An International Consortium
The Borlaug Global Rust Initiative (BGRI) is an international consortium of over 1,000 scientists from hundreds of institutions working together to:
- reduce the world’s vulnerability to stem, yellow, and leaf rusts of wheat;
- facilitate sustainable international partnerships to contain the threat of wheat rusts;
- enhance world productivity to withstand global threats to wheat security.
Key components of the BGRI include a global wheat community with systems for: cereal rust monitoring and surveillance; gene discovery; improved testing, multiplication and adoption of replacement varieties; training and capacity building; understanding non-host resistance to stem rust; and increasing levels of investments and coordination in wheat rust research and development.
The BGRI was initiated by ICAR, ICARDA, CIMMYT, UN-FAO and Cornell University in 2008. It is fostered by the Durable Rust Resistance in Wheat project, which serves as the secretariat.
Communication among the founding organizations led to adoption of a Charter for the BGRI. The Charter calls for an Executive Committee, and a general membership comprised of all organizations wishing to participate.
World Wheat Security
When a new race of stem rust was discovered in Uganda in 1998, Dr. Borlaug became the inspirational champion behind the development of the Borlaug Global Rust Initiative. The new race of stem (black) rust, known as Puccinia graminis f.sp. tritici or Ug99, as it came to be called, spread and caused catastrophic losses among smallholder farmers in Uganda, Kenya and Ethiopia. It was found to be virulent on more than 90 percent of the world’s wheat crop and threatened to invade the wheat fields of the world’s bread baskets in the Middle East, South Asia, and South Africa.
In response and with the support and advice of Dr. Borlaug and the Rockefeller Foundation, CIMMYT called for what became known as a “Global Rust Summit,” which was held in Nairobi in May 2005. Seventy-eight participants representing 18 countries, various agricultural institutions and national agricultural programs, and numerous donors assembled for a one-day session in Nairobi. The next day, they traveled to Njoro for a field visit to wheat nurseries.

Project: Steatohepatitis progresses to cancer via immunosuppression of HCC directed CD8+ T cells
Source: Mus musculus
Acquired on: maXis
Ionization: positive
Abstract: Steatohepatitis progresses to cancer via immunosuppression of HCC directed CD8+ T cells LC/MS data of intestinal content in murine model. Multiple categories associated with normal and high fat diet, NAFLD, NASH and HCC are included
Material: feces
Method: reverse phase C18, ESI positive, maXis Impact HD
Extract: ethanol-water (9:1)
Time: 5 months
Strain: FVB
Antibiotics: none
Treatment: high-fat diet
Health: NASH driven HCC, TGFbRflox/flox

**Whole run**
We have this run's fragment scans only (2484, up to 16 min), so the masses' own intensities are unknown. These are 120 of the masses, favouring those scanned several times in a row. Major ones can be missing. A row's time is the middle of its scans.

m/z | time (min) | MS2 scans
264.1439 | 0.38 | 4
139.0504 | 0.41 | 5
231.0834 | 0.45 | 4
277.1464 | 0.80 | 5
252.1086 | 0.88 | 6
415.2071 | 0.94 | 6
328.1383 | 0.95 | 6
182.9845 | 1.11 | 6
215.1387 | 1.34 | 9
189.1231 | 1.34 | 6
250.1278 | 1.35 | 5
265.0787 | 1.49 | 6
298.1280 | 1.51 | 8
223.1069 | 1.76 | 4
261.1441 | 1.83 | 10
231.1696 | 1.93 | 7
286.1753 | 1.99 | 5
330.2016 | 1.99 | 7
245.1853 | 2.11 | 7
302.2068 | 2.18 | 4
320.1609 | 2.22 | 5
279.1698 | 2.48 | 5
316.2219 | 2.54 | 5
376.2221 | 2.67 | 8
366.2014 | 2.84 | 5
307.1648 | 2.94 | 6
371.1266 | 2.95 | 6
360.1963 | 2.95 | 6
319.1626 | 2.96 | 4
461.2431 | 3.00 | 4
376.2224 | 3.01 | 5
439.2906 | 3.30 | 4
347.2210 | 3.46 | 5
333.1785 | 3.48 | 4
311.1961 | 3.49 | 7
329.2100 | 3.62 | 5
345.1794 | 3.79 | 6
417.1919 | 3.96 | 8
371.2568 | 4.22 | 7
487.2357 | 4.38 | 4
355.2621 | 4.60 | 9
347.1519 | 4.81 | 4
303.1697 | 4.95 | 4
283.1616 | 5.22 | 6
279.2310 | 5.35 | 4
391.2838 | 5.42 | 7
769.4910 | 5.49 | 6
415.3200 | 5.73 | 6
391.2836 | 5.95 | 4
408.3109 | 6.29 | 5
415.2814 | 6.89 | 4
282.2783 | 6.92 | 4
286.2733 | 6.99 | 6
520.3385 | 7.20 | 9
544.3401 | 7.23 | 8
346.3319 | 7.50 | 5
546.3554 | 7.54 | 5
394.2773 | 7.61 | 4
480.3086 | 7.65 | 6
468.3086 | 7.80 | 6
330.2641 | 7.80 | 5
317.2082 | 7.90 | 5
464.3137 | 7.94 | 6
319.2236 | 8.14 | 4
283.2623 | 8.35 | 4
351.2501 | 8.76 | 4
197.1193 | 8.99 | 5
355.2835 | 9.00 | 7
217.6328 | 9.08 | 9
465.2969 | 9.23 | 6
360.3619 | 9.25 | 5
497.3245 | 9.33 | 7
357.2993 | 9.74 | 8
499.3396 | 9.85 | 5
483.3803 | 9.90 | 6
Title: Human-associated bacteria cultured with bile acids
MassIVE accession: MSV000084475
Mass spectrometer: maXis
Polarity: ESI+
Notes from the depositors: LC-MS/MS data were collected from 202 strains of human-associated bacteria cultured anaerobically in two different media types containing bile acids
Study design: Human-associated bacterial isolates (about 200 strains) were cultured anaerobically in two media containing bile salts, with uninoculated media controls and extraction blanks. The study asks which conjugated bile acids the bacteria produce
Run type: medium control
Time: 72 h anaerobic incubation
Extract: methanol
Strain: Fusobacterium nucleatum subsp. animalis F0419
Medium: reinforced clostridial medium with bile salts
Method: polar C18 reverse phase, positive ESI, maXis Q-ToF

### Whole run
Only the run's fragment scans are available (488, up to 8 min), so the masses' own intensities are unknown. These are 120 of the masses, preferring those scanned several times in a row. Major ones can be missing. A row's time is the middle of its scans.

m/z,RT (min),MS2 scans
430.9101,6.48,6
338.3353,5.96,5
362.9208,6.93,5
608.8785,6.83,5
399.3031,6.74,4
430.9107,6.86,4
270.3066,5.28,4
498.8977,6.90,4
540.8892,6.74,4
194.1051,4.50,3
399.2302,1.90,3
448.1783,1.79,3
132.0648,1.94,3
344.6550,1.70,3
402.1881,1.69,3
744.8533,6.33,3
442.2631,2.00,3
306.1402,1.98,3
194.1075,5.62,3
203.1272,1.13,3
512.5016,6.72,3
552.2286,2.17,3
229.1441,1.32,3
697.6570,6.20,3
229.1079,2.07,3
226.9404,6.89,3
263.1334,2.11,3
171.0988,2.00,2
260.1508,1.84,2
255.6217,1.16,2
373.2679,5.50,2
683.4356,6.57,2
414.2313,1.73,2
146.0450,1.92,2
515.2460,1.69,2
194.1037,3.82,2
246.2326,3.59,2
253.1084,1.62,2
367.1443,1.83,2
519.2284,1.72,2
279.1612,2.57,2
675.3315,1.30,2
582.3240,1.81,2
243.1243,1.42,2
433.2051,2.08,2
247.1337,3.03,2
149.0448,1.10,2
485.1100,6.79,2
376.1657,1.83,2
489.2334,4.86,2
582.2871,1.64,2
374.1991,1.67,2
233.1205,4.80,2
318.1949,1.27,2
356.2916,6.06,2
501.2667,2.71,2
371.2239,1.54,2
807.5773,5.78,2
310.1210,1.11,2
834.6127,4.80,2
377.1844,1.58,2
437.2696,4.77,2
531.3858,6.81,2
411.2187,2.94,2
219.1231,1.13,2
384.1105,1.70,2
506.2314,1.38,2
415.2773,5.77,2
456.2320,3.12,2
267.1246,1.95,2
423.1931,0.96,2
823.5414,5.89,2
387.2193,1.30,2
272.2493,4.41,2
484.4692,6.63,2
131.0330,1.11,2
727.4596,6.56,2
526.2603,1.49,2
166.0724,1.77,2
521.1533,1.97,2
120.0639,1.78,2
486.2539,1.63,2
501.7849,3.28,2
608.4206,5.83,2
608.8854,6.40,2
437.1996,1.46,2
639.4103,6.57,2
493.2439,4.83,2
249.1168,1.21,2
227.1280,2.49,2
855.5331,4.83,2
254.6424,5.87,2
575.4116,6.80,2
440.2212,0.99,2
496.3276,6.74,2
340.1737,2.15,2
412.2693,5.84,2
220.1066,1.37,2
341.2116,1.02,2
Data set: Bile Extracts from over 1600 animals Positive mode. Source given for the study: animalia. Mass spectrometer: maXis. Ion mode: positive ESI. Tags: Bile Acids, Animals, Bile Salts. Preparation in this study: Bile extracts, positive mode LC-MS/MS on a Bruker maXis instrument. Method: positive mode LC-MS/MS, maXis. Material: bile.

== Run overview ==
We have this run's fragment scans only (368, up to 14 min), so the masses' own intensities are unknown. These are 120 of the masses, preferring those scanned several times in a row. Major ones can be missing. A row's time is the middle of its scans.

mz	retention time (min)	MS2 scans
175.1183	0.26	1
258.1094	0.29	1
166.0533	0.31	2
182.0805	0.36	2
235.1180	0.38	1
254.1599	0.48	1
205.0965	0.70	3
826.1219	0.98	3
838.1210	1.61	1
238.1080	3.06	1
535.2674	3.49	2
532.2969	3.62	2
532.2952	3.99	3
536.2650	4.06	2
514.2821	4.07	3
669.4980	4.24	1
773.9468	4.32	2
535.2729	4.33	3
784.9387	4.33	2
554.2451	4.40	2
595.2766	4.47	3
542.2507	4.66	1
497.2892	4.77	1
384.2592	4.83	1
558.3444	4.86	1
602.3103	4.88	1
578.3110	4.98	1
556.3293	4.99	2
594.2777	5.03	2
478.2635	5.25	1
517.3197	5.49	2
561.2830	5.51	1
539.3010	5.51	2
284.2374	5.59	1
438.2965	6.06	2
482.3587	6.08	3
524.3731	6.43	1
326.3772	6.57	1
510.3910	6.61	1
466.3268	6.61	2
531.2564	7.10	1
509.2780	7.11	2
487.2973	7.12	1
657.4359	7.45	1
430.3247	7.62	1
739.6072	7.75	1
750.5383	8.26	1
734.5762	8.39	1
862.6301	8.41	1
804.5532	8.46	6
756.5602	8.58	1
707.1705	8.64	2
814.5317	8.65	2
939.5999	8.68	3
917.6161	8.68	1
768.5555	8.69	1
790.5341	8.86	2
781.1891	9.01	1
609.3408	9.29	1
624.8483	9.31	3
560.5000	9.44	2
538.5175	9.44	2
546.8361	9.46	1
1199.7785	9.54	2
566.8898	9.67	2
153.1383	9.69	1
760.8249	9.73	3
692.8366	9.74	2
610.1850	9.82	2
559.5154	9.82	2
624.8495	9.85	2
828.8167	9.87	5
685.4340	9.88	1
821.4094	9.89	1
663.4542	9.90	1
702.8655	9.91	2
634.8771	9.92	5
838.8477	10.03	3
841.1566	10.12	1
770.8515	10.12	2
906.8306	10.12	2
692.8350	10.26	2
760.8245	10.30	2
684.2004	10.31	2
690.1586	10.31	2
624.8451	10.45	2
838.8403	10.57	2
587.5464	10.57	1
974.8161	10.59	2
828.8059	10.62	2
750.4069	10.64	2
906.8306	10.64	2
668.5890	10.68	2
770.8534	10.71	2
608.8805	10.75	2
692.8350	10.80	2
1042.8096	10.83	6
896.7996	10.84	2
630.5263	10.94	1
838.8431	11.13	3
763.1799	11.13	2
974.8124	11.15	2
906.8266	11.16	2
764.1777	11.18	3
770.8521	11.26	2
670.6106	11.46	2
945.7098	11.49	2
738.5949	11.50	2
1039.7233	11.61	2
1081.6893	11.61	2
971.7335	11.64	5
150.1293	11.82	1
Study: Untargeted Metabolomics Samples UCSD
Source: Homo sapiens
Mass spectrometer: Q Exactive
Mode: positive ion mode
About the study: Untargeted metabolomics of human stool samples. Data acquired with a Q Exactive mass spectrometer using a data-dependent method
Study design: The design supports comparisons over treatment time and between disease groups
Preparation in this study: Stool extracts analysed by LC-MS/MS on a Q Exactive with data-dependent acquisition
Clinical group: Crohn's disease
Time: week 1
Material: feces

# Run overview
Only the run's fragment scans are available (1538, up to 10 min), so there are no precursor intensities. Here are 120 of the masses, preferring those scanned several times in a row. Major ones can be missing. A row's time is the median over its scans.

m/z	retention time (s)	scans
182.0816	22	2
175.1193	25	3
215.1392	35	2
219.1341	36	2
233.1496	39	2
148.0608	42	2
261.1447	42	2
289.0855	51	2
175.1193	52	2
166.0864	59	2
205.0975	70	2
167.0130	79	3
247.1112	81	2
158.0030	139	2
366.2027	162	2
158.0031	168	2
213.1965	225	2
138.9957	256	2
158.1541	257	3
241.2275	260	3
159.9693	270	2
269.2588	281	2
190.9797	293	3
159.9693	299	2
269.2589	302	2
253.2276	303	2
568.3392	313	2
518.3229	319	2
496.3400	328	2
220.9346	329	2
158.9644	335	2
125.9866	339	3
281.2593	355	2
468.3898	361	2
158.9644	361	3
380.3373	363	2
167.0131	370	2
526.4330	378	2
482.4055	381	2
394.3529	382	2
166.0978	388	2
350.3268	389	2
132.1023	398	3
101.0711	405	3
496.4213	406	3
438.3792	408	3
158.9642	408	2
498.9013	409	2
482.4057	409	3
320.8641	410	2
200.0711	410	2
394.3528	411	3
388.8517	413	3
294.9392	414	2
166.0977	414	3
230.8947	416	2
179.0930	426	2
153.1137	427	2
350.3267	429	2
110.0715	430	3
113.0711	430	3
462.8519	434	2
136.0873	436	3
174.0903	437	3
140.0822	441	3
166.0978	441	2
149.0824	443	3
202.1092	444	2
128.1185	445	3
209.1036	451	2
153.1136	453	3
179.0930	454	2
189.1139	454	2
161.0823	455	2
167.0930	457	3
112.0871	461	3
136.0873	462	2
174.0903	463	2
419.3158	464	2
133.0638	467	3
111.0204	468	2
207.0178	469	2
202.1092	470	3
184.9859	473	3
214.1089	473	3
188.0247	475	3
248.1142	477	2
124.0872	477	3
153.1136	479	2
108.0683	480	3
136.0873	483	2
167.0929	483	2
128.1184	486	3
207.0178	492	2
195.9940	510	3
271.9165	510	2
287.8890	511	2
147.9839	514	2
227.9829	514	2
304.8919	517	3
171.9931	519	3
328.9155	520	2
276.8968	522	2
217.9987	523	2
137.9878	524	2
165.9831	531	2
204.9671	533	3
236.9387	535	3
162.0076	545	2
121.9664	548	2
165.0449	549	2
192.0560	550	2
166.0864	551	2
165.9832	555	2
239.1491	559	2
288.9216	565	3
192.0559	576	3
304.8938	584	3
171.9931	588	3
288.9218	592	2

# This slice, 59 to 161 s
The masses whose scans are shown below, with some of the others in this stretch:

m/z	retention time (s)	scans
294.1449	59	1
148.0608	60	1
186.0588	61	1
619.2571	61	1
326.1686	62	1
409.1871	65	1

Recognizing the disastrous impact on world food security if Ug99 and/or other rusts were to spread unchecked into the world’s wheat-growing regions, and the limited capacity of the world’s wheat breeders to mount an effective response, participants and founding organizations issued an expert panel report that called for a coordinated global campaign to counter wheat rust epidemics and mitigate the potential impact on food security.
They adopted a Charter for the establishment of the BGRI, which established an Executive Committee, and a general membership comprised of all organizations wishing to participate. Since its founding in 2005, the BGRI has made a significant impact on world wheat productivity. It has significantly advanced rust research, improved the world’s ability to withstand rust epidemics, increased wheat productivity, and grown the global rust community in numbers and capacity. The BGRI continues to advance Norman Borlaug’s vision of a more secure wheat crop worldwide by fostering long-term scientific collaborations that outlive specific funding or project metrics, and continuing to raise awareness and funds for much-needed cereal crop research. This was Dr. Borlaug’s vision. “Rust never sleeps,” Dr. Borlaug would admonish the world’s wheat warriors, and neither can the BGRI.